As mentioned above, add-on component 205 and light guide component 105 are fabricated of material(s) having the same or similar index of refraction. This serves to remove optical power at the junction between world facing side 125 and interface surface 210 for external scene light 220 that passes through viewing region 150 to eye 160. Additionally, the curvature of external scene facing surface 215 is complementary to eye-ward facing side 120 to counter-act the refractive lensing of eye-ward facing side 120. In short, the input angle of external scene light 220 entering external scene facing surface 215 is substantially equivalent to the output angle of external scene light 220 exiting eye-ward facing side 120. As such, eyepiece 200 passes at least a portion of external light 160 through viewing region 150 substantially without lensing, thereby permitting the user to have a substantially undistorted view of the ambient environment in front of eyepiece 200.

In one embodiment, the surfaces of eyepiece 100 (or 200) at which the optical path of display light 155 is redirected via TIR are coated with anti-fingerprint coatings. For example, in one embodiment, both eye-ward and world facing sides 120 and 125 in TIR portion 140 are coated with an anti-fingerprint coating to reduce the impact of fingerprint oils on total internal reflection at these surfaces. Anti-fingerprint coatings are known in the art.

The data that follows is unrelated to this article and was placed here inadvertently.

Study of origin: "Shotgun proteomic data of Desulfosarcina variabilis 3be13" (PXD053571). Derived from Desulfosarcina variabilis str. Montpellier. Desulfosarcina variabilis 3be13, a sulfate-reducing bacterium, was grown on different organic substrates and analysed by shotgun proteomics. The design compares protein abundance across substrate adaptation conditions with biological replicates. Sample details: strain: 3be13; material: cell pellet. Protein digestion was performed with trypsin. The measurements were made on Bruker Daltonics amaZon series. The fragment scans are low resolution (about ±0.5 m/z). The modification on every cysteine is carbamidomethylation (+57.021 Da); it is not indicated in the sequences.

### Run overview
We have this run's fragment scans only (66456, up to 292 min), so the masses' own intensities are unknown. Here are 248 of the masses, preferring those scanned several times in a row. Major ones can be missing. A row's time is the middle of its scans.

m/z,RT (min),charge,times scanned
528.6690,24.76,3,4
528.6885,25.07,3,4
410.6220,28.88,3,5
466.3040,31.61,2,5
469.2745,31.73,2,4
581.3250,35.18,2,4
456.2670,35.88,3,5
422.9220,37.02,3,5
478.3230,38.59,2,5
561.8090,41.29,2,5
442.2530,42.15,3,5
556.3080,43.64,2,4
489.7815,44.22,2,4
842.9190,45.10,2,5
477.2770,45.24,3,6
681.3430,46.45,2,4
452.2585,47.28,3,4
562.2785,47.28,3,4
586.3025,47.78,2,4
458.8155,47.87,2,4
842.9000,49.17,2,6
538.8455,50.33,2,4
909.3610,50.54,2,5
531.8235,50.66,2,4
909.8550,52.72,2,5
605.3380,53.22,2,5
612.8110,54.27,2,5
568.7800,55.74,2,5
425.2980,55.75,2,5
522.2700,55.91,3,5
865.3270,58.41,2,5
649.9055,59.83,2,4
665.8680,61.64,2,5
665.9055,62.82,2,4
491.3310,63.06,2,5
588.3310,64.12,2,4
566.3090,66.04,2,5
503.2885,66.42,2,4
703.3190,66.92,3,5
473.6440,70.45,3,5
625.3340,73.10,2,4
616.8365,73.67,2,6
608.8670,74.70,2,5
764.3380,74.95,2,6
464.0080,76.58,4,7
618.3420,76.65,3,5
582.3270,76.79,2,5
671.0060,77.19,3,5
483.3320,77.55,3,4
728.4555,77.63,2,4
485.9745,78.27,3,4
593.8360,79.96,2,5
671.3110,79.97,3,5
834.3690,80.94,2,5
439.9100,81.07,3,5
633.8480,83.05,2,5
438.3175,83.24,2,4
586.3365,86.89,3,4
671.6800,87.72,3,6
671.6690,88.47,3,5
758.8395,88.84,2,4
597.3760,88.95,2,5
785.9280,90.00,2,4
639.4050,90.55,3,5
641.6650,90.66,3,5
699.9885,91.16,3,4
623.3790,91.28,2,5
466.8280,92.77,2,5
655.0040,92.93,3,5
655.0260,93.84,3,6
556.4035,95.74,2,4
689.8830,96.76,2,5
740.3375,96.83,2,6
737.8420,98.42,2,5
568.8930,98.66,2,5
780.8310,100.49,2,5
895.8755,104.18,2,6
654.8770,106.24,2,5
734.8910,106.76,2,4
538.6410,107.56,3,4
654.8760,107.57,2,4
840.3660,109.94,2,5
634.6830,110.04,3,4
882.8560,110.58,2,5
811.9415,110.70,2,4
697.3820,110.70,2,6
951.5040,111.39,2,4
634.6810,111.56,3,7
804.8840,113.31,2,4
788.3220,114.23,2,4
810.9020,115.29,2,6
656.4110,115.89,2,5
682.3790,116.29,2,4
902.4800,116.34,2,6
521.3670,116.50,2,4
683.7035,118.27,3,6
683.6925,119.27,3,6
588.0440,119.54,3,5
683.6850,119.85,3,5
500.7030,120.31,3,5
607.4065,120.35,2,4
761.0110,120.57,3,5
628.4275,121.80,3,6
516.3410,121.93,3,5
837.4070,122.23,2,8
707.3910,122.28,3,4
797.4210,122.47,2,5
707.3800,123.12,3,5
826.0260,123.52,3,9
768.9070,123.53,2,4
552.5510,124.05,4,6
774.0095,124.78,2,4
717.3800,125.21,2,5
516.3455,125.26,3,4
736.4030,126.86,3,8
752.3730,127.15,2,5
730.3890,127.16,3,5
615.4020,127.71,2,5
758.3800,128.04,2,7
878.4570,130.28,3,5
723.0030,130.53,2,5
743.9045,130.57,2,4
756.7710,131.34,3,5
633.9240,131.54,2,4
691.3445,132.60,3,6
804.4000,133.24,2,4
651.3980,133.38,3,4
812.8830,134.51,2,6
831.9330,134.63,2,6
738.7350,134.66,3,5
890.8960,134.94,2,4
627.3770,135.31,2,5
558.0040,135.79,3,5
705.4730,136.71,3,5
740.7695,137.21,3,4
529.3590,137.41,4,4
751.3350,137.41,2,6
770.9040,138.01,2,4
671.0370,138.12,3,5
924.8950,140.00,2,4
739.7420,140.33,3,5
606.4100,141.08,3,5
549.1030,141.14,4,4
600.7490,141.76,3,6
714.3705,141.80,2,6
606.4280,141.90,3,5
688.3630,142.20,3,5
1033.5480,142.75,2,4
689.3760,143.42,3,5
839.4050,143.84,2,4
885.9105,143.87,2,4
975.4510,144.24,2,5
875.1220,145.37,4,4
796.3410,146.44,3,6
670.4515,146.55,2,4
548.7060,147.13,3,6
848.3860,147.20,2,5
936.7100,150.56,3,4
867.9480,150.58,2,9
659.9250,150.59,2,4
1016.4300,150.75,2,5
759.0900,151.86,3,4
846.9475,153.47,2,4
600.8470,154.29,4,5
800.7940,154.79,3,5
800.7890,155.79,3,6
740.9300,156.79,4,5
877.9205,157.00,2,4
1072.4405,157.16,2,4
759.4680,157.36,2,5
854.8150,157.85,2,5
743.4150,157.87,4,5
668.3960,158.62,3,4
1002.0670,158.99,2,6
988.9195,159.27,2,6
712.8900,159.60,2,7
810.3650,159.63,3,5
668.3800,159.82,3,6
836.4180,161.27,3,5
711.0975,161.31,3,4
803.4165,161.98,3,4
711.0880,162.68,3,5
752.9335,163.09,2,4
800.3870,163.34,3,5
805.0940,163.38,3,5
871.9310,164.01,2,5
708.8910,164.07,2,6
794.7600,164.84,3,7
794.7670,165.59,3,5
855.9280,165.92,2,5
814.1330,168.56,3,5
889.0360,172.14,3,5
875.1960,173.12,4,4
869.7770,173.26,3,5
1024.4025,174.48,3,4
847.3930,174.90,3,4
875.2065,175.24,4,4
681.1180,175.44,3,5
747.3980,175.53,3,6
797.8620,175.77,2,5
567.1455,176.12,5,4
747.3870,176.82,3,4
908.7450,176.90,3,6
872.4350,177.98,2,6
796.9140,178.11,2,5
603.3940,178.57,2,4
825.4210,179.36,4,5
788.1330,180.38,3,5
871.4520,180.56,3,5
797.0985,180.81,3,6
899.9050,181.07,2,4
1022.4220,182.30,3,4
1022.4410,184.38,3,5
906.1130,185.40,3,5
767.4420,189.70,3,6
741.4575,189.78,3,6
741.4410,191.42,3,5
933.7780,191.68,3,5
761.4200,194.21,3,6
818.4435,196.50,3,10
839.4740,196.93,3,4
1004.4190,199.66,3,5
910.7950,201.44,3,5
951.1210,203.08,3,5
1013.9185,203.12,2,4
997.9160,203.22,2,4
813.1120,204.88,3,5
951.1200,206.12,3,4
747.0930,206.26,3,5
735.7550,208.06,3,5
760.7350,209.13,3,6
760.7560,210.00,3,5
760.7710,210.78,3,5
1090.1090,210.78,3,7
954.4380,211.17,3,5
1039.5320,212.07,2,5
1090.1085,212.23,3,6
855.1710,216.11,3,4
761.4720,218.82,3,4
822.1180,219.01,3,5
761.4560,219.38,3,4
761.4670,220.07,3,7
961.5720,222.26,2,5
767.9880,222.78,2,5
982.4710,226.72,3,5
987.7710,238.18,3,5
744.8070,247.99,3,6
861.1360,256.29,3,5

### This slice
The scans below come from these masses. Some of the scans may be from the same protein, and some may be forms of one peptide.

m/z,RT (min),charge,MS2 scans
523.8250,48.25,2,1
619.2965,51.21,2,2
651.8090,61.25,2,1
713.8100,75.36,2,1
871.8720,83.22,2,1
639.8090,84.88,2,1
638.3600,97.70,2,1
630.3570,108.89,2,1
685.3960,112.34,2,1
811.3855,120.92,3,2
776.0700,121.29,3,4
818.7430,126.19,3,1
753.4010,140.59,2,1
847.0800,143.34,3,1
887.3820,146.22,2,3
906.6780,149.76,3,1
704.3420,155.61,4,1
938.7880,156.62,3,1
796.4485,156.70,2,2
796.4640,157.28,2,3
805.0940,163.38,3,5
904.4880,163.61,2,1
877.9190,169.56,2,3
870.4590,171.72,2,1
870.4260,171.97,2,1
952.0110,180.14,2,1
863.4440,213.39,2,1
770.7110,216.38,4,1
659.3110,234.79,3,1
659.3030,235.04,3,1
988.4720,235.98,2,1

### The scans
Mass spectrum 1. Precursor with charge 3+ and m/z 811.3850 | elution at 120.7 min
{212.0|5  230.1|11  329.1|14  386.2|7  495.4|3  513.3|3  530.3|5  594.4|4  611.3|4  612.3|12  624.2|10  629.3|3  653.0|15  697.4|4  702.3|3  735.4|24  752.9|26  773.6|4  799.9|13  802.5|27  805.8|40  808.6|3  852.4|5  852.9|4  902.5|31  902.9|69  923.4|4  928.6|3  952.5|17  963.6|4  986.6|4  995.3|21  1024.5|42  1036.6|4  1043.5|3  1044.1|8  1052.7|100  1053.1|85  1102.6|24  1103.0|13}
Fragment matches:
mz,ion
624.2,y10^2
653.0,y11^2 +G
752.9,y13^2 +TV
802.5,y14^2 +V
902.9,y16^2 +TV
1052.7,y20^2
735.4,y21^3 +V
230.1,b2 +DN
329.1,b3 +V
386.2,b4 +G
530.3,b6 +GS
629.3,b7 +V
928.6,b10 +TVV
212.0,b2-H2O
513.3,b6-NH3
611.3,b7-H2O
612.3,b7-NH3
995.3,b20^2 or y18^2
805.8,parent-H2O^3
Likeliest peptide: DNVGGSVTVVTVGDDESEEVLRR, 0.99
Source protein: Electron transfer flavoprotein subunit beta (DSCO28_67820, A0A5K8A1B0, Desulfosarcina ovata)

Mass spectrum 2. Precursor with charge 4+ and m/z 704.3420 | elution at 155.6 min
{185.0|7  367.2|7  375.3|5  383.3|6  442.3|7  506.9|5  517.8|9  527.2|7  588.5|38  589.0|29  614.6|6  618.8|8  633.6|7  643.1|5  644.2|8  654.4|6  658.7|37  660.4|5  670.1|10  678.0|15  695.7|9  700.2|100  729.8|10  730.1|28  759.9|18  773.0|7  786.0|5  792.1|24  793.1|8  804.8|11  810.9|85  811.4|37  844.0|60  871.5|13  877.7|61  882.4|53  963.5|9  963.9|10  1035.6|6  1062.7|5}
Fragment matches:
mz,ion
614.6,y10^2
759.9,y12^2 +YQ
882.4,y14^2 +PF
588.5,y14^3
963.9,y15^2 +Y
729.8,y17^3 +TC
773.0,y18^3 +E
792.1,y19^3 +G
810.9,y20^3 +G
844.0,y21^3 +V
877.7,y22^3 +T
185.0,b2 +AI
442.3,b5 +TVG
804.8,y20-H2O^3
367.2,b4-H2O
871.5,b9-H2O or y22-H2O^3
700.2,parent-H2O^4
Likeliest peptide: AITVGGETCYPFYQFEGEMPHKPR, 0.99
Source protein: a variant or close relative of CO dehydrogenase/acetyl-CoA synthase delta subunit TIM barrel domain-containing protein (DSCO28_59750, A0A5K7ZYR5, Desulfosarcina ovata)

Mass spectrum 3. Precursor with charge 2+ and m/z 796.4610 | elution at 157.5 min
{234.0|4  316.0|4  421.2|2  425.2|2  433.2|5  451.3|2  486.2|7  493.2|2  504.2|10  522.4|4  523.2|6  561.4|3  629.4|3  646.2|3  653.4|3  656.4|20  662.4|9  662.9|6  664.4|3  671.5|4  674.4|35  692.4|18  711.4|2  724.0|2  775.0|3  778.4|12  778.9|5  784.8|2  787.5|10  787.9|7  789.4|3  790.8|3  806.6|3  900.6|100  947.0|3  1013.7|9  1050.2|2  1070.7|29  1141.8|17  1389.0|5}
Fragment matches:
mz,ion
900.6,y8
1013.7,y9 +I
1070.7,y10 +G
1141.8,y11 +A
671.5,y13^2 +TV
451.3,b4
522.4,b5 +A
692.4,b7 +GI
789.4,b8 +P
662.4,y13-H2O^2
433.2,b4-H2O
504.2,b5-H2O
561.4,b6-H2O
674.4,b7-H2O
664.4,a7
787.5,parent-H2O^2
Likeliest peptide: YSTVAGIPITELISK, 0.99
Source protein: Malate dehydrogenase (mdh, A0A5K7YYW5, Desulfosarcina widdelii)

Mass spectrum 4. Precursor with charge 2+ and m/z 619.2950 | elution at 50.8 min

FIGS. 4A and 4B illustrate a monocular head wearable display 400 using an eyepiece 401, in accordance with an embodiment of the disclosure. FIG. 4A is a perspective view of head wearable display 400, while FIG. 4B is a top view of the same. Eyepiece 401 may be implemented with embodiments of eyepieces 100 or 200 as discussed above. Eyepiece 401 is mounted to a frame assembly, which includes a nose bridge 405, left ear arm 410, and right ear arm 415. Housings 420 and 425 may contain various electronics including a microprocessor, interfaces, one or more wireless transceivers, a battery, a camera, an ambient light sensor, a speaker, controller 111, display source 110, etc. Although FIGS. 4A and 4B illustrate a monocular embodiment, head wearable display 400 may also be implemented as a binocular display with two eyepieces 401 each aligned with a respective eye of the user when display 400 is worn.

The see-through piece 401 is secured into an eye glass arrangement or head wearable display that can be worn on the head of a user. The left and right ear arms 410 and 415 rest over the user's ears while nose bridge 405 rests over the user's nose. The frame assembly is shaped and sized to position viewing region 150 in front of an eye of the user. Other frame assemblies having other shapes may be used (e.g., traditional eyeglasses frame, a single contiguous headset member, a headband, goggles type eyewear, etc.).

The illustrated embodiment of head wearable display 400 is capable of displaying an augmented reality to the user. In see-through embodiments, eyepiece 401 permits the user to see a real world image via external scene light 220. Left and right (binocular embodiment) display light 155 may be generated by display sources 110 mounted in peripheral corners outside the user's central vision. Display light 155 is seen by the user as a virtual image superimposed over external scene light 220 as an augmented reality. In some embodiments, external scene light 220 may be fully, partially, or selectively blocked to provide sun shading characteristics and increase the contrast of image light 155 via appropriate adjustment of the duty cycle of switchable reflector 135.